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Friday, 26 March 2010

Black Friday for Circus

Back in the 1960s my grandfather, the great circus director and animal trainer, Dick Chipperfield, dedicated his book, "My Friends the Animals", with no little affection, to the general public. He loved the people who viewed his circus and appreciated their support, never forgetting them. Many who worked for him or grew up on his circus will testify the importance he placed on giving service to the general public and to always be friendly and helpful to them. His was a time when circuses brought whole communities together and broke class divisions. We have footage of incredile queues of people snaking their way up to the huge tents that contained his shows. And why not? Britain was the country that gave birth to the modern circus. The officials and the press of Britain today would have you believe a far different story...

Friday 27th March will probably go down in circus history as a “Black Friday” for animal circuses. Despite there only being a small number of circuses in the UK containing animals and despite a thorough scientific investigation in for the 2006 Animal Welfare Act returning the consensus that the circus “animal issue” was purely a “political” one, an apparent survey was conducted to decide whether the general public would back one of these three proposals:

  1. Business as usual for animal circuses
  2. Wild animals to be travelled in circuses only under regulation
  3. A total ban on wild animals in circuses.

Yesterday a source leaked to me that the results to be published by DEFRA today confirmed that 94% of those who took the vote backed the total ban option. The official circus governing body, the Association of Circus Proprietors were behind the regulation option from the beginning and even drew up regulations that were submitted for the working group consultation on the Animal Welfare Act.

I for one am very sceptical about the apparent 94% backing of the ban. How does this correlate with the packed houses regularly enjoyed by the few circuses that do have exotic animals in their circuses? I think it is more than likely that those voting were rallied by the various activist groups who oppose animals in circuses. Why this was recently pushed not long before election time also makes me ponder, but I won’t go into that one.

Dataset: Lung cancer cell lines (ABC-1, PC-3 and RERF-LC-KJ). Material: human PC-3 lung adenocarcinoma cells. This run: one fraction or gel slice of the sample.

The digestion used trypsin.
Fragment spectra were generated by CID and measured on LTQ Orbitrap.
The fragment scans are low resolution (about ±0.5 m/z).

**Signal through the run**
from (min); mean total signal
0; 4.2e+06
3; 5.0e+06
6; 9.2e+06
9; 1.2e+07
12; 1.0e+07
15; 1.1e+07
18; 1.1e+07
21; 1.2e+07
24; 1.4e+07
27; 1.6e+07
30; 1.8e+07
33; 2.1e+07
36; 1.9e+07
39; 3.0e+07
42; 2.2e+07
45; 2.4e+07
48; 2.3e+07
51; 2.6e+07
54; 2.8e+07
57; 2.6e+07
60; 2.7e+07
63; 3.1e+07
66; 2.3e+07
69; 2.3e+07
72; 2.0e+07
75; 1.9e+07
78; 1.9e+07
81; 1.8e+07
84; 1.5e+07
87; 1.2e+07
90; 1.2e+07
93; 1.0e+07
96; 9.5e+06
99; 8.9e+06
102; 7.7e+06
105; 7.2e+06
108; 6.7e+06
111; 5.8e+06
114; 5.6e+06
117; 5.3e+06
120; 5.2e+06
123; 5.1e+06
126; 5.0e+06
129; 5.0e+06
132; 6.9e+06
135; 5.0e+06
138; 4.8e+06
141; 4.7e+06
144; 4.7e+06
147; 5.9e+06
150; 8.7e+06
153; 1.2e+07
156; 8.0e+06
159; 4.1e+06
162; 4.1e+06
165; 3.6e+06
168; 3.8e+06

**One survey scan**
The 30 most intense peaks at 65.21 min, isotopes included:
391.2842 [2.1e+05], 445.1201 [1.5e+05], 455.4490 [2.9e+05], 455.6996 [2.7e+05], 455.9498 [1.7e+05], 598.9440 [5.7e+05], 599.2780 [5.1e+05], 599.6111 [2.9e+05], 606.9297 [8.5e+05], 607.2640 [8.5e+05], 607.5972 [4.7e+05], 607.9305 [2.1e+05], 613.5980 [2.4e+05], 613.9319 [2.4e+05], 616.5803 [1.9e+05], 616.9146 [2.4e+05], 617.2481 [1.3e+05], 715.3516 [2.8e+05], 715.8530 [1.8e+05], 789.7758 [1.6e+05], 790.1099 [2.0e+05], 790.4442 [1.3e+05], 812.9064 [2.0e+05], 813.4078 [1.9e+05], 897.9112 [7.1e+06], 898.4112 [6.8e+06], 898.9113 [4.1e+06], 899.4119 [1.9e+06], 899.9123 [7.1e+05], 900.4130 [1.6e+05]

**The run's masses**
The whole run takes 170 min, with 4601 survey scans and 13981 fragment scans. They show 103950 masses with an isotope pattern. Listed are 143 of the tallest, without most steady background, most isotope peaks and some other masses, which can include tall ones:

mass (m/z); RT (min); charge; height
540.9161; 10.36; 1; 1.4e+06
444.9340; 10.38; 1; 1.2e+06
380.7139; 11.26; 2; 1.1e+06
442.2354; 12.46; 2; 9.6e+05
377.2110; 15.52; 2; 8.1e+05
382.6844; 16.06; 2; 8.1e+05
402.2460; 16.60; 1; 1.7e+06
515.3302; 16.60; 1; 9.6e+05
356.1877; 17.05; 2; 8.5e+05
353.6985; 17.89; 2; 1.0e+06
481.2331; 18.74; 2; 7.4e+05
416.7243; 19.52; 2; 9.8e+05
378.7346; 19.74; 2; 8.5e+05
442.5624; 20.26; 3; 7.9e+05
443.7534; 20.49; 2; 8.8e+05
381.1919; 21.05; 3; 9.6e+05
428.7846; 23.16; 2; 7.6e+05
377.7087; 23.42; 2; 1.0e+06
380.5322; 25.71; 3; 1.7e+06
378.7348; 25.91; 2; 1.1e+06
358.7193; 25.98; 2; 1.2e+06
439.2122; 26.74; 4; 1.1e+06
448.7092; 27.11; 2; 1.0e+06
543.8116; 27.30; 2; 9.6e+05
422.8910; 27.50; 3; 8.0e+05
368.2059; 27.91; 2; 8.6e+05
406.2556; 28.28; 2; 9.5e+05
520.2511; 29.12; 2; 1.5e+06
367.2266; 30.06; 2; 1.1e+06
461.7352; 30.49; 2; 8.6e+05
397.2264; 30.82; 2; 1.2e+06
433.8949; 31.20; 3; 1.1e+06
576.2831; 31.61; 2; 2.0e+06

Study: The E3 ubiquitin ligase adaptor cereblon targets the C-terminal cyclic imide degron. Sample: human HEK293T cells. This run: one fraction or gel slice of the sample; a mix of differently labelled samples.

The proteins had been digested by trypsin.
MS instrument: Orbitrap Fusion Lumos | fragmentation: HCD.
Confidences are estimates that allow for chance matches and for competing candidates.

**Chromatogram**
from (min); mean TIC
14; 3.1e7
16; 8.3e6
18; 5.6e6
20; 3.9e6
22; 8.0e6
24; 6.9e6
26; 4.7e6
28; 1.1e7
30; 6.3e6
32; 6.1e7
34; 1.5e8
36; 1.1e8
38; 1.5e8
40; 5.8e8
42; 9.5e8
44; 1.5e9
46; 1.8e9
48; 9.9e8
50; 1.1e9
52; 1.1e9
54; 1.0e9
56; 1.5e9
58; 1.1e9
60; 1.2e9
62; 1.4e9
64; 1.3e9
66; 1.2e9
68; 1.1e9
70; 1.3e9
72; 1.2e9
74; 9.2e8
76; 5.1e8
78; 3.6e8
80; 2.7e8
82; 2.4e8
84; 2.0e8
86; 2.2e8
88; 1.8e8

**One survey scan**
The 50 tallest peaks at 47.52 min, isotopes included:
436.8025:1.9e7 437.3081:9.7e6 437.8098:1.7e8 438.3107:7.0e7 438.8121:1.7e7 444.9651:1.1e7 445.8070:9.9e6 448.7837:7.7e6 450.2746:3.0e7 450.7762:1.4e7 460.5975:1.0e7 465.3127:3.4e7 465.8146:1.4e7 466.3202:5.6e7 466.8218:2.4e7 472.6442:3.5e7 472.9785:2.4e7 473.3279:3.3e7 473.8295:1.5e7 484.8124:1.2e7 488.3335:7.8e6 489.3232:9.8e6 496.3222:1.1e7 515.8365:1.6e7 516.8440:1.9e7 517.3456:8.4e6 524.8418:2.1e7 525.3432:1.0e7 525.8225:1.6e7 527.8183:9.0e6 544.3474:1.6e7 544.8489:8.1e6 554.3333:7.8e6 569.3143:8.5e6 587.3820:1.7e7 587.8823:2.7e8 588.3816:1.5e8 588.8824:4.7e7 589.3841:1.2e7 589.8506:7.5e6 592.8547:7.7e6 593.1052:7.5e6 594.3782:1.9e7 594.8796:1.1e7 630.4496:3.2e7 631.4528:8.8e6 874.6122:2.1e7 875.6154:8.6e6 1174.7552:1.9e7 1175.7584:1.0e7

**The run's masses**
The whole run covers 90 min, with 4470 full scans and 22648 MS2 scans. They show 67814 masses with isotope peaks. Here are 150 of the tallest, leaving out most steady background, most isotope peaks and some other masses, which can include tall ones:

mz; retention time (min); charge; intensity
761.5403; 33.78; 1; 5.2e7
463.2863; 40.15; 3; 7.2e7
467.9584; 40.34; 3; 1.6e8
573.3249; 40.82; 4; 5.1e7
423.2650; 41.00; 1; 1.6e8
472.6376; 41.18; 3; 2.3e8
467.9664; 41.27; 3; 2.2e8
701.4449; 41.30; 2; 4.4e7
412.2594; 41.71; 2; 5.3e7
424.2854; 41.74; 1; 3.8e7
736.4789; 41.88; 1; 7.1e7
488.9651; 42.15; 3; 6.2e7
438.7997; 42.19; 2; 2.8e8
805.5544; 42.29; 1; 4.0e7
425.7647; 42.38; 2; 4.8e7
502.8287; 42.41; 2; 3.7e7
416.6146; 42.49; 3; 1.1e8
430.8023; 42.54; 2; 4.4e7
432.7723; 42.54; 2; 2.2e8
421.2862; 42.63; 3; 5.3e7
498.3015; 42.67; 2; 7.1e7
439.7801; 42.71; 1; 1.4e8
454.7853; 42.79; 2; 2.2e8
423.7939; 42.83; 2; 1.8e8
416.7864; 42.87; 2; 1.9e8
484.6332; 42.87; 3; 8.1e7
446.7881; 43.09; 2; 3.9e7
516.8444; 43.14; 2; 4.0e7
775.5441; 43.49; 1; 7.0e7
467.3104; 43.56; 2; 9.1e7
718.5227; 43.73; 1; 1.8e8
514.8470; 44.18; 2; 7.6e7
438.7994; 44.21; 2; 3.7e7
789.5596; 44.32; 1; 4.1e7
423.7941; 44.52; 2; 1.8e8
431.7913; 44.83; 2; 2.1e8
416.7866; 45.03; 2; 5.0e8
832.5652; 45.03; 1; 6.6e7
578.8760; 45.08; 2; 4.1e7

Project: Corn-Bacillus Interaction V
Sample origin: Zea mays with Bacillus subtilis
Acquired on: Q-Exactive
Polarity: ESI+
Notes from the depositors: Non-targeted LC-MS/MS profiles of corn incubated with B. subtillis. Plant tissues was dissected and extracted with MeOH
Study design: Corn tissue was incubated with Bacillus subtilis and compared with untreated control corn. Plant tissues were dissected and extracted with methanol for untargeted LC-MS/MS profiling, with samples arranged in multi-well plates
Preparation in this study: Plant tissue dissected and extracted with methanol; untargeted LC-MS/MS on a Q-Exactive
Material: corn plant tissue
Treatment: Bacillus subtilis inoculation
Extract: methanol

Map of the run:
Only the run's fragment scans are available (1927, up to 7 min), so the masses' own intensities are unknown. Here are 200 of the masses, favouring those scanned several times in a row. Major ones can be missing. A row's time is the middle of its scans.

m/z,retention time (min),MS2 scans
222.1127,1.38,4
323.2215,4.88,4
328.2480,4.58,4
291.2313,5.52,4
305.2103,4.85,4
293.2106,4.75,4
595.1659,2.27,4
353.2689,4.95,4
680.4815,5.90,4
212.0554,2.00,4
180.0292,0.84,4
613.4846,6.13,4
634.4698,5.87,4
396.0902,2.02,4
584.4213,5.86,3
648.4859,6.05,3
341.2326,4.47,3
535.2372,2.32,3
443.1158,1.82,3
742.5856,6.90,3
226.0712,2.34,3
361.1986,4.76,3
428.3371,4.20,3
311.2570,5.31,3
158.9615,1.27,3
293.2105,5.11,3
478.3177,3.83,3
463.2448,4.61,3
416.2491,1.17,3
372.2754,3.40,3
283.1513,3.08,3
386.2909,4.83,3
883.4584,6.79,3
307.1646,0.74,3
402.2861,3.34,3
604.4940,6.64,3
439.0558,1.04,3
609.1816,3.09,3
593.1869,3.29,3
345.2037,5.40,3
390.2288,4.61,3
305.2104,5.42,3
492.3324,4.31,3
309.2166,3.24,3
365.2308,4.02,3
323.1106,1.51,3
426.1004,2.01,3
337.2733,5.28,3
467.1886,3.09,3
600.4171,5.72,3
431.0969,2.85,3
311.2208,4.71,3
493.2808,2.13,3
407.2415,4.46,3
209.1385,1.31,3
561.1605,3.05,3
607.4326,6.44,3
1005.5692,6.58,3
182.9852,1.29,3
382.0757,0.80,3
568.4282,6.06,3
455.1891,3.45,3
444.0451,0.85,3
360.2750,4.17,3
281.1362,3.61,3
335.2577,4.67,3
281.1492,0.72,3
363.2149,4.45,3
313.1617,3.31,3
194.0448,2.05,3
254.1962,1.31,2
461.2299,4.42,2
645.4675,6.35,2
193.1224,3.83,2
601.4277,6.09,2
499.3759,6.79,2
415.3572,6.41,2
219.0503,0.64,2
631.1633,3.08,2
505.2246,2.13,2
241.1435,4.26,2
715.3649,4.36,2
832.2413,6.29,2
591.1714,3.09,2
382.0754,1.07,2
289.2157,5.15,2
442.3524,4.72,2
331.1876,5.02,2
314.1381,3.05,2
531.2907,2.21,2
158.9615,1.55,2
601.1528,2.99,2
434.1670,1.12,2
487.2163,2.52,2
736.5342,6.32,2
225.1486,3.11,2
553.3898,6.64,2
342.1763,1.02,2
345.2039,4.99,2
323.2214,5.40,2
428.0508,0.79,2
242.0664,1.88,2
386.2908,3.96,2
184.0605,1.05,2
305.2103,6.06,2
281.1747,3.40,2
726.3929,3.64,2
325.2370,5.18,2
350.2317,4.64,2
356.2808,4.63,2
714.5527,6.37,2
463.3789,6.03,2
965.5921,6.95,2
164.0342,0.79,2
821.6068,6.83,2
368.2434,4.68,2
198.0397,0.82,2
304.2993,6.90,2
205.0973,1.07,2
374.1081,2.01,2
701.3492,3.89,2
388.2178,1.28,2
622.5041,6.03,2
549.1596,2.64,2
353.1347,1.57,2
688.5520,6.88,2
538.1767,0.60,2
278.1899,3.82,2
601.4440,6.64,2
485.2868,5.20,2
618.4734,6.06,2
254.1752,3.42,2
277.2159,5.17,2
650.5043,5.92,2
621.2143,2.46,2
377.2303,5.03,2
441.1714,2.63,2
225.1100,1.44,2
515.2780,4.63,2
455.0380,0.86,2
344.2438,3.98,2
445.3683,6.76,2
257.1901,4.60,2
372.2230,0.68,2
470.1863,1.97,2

So far there have been at least two independent scientific investigations into animal husbandry in circuses. The first one was conducted in 1989 by Dr Marthe Kyle Worthington at the behest of the RSPCA and its results were published in the book “Chiron’s World?” Despite various parts of the book often being quoted out of context or misconstrued a full reading of the book shows a general positive outlook for animal circuses and their methods. The 2006 research really summed up the essence of the issue regarding animals in circuses – a political one.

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Sunday, 21 March 2010

The Hazeid - Watership Down Review

Rabbit (zodiac)Image via Wikipedia

“All the world will be your enemy, Prince of a Thousand enemies. And when they catch you, they will kill you. But first they must catch you; digger, listener, runner, Prince with the swift warning. Be cunning, and full of tricks, and your people will never be destroyed.”- Richard Adam, "Watership Down"

Below are my reviews and reflections on the great book and film, "Watership Down". When it comes to literature and movie adaptations very few of the latter measure up to the former. There is no rule to how this turns out. Just because a film remains as loyal as possible to its source material, such as the graphic novel "The Watchmen" and especially "300", which was a frame-by-frame adaptation, it doesn't mean that the end result is going to be any good. Slavishly adhering to the original material almost makes the whole point of creating a film pointless. A film is a different animal to a book or even a play. In the latter case one has only to look at many of the early "talkies" and then compare them to the way cinema developed in the 1940s to see the important distinction.